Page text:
In the late 1990s, Jeff Bezos worked at a hedge fund on Wall Street. After reading a statistic on the growth of internet use in a single year (a 2,300% increase) he had to make a choice.
He could stay and continue to work in the lucrative and quite stable field of finance or quit to build something on the internet.
(Note: it’s easy to deify the future CEO of Amazon, who is today worth $95 billion, but the focus here is on the decision model he used.)
Bezos used a decision model he calls “regret minimization.” He feared the day, which at the age of 80, he would pass time cataloguing his major regrets; the things he didn’t do and the opportunities he’d passed on. It was then he decided the 80-year old Bezos would never regret taking the chance on the internet idea. In fact, he’d be proud of the decision. So he quit the hedge fund, forgoing the year-end bonus. Bezos would later refine the regret minimization technique by adding that major life regrets are due to acts of omission versus commission.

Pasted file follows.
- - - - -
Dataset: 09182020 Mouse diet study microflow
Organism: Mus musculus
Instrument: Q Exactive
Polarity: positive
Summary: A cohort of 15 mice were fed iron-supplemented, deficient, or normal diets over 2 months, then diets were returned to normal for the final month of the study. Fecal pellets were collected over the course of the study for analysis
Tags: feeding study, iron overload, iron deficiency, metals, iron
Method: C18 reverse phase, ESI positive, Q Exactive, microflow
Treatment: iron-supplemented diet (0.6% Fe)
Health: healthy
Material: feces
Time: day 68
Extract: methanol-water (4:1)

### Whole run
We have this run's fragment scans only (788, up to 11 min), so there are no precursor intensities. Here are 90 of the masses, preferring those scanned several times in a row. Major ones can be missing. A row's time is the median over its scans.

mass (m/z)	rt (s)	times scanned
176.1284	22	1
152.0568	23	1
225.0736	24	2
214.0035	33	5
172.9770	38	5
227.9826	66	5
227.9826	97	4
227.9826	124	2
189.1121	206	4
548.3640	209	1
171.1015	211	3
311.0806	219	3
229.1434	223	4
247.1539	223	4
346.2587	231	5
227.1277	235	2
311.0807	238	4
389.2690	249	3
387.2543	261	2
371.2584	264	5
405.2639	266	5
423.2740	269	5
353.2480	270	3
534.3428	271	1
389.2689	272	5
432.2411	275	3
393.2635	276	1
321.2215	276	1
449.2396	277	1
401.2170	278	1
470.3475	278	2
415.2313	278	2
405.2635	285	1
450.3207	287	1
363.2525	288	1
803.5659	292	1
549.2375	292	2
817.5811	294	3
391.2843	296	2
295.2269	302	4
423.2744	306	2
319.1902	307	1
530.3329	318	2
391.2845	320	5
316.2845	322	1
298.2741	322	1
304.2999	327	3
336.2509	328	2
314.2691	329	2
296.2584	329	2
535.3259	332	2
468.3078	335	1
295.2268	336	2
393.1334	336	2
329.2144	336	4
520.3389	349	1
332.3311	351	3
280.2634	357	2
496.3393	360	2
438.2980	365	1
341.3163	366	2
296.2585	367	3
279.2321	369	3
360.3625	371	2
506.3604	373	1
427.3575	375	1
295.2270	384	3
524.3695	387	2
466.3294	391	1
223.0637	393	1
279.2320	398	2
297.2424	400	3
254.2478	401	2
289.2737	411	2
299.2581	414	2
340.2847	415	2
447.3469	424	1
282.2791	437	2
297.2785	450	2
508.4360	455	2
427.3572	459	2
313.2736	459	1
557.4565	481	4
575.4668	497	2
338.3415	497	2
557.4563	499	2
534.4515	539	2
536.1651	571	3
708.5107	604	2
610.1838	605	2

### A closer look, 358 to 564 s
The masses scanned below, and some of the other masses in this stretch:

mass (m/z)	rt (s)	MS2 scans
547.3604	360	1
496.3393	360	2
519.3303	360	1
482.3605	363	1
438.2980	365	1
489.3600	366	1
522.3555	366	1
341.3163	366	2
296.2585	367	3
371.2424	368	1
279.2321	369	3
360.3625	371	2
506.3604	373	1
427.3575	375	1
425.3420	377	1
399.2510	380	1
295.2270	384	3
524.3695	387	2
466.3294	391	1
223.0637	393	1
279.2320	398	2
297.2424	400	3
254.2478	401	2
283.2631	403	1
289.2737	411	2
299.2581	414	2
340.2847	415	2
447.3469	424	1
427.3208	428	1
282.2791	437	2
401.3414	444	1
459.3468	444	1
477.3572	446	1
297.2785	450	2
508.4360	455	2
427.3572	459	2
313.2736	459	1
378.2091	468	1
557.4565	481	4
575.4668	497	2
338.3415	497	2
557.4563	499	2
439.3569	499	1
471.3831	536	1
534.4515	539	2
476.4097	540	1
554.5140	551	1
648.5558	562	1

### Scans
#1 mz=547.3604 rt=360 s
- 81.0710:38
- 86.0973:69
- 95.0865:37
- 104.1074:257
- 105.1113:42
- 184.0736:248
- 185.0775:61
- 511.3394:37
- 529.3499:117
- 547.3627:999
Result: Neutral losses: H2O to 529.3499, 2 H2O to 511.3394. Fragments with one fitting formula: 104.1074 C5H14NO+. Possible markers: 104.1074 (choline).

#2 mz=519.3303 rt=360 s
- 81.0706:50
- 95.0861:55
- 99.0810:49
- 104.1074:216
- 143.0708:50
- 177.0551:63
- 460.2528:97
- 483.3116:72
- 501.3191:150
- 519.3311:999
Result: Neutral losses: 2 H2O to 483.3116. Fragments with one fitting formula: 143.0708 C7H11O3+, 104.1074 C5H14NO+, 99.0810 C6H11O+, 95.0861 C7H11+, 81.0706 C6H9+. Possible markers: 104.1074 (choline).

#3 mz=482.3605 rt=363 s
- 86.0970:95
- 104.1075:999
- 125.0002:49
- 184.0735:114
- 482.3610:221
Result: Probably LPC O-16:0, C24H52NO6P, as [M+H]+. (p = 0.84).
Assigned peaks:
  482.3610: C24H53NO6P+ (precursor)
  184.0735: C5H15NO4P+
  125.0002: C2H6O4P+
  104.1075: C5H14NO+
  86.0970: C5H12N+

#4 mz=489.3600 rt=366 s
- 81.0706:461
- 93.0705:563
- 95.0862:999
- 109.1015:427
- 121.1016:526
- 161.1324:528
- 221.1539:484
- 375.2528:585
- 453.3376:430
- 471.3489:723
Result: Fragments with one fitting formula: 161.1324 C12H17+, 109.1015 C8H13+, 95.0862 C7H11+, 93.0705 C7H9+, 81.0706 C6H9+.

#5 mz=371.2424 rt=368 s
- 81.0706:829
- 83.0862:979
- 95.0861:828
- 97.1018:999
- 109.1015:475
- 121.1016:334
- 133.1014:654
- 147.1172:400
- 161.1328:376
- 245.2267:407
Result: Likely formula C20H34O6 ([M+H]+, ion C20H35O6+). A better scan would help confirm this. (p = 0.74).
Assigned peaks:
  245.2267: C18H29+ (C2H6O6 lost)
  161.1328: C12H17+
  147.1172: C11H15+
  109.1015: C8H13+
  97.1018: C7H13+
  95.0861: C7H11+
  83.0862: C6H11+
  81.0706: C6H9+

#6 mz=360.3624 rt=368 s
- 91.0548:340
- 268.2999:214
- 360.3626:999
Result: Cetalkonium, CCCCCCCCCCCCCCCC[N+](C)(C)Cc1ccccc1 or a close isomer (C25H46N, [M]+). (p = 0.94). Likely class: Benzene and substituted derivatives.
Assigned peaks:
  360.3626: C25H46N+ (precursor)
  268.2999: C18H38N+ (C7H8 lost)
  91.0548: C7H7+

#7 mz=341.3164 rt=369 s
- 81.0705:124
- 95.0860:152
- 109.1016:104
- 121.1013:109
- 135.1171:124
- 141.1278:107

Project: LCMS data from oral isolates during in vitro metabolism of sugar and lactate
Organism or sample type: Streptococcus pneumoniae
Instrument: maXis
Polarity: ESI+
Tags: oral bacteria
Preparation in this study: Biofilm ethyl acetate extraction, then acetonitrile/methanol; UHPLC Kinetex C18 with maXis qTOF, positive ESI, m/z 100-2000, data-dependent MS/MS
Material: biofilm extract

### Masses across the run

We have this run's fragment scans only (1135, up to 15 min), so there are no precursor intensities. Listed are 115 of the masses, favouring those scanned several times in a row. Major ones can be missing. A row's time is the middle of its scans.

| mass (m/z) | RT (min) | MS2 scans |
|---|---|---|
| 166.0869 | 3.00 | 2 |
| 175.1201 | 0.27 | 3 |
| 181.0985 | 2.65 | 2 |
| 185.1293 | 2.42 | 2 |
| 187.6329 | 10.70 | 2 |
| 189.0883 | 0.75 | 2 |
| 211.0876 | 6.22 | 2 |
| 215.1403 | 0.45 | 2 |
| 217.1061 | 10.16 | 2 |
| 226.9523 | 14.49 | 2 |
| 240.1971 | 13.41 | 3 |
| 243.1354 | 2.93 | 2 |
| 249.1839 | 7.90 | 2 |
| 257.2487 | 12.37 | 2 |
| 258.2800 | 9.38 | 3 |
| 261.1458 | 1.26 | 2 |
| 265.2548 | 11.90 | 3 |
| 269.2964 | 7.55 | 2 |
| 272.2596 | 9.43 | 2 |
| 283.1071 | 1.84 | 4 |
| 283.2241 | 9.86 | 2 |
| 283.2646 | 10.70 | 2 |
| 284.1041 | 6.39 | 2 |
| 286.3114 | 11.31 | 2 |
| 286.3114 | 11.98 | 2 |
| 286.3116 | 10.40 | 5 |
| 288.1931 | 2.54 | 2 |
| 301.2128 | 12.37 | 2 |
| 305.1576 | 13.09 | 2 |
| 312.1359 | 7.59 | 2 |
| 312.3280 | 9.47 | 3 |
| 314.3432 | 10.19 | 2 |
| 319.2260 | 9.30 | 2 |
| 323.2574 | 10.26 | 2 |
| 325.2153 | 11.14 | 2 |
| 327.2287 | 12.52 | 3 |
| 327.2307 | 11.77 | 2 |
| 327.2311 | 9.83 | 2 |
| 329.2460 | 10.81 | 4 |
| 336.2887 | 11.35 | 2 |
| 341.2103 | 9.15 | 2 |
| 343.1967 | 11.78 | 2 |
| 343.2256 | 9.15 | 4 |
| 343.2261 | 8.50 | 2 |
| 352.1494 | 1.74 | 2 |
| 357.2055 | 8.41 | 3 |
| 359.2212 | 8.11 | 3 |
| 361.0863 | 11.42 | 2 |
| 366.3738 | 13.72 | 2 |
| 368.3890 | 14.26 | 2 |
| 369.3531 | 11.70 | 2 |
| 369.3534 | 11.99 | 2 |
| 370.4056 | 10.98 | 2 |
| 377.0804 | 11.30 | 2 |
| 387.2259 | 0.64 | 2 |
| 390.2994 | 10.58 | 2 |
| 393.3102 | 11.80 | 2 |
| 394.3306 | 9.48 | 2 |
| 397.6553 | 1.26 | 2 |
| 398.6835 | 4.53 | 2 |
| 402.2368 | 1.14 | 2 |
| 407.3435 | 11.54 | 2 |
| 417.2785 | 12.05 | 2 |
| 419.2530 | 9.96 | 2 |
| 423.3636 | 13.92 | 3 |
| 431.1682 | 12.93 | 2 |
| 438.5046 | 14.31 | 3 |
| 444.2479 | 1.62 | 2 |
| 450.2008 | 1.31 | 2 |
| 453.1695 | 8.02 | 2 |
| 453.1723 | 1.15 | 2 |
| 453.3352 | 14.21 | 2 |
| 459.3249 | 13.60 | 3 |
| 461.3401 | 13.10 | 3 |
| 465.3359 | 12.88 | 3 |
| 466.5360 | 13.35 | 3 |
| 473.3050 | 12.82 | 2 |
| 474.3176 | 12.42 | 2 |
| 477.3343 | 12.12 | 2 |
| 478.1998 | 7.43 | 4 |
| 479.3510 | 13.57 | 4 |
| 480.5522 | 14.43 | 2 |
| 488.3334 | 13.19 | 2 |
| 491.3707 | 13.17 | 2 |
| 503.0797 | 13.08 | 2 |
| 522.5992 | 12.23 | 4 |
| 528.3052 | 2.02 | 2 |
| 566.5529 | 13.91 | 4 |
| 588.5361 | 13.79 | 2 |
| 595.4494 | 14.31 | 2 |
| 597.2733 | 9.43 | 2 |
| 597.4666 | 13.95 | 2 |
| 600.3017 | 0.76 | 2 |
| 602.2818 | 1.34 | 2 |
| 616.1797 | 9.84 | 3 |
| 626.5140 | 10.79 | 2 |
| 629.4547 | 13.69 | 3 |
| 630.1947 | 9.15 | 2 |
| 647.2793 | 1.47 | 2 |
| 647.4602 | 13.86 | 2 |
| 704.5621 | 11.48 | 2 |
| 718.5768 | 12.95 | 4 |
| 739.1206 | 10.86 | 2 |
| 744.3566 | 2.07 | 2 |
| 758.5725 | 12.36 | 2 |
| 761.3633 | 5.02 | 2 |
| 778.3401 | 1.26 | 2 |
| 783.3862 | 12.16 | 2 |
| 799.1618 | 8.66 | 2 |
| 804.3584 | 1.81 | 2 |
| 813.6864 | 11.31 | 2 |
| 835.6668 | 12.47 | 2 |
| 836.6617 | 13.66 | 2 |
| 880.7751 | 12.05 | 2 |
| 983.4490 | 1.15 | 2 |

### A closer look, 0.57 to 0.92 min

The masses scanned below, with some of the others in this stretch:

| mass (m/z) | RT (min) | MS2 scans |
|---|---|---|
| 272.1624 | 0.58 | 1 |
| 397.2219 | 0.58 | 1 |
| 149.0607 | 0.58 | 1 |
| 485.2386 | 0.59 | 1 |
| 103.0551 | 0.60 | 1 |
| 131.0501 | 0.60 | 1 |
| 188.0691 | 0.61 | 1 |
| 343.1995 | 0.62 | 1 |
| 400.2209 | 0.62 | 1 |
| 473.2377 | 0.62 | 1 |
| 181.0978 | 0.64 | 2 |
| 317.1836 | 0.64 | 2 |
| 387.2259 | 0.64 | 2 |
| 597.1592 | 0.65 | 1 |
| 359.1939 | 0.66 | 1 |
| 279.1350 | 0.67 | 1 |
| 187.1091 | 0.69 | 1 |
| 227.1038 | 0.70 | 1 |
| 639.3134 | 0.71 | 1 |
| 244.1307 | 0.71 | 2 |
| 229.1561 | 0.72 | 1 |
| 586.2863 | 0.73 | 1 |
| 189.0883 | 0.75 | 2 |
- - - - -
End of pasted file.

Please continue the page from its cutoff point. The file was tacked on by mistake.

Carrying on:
As I enter my last year on active-duty, I think about the choices in front of me. What career path to take, where in the world to find the next adventure, etc. I find that passing these choices through the eyes of my 80-year old self helps a great deal. Would he regret this decision or would he be proud?
One drawback I’ve found already with this decision-making model; that 80-year old is eccentric and demanding, content with nothing less than a life lived at a high RPM and pulling in for the final time with an empty gas tank.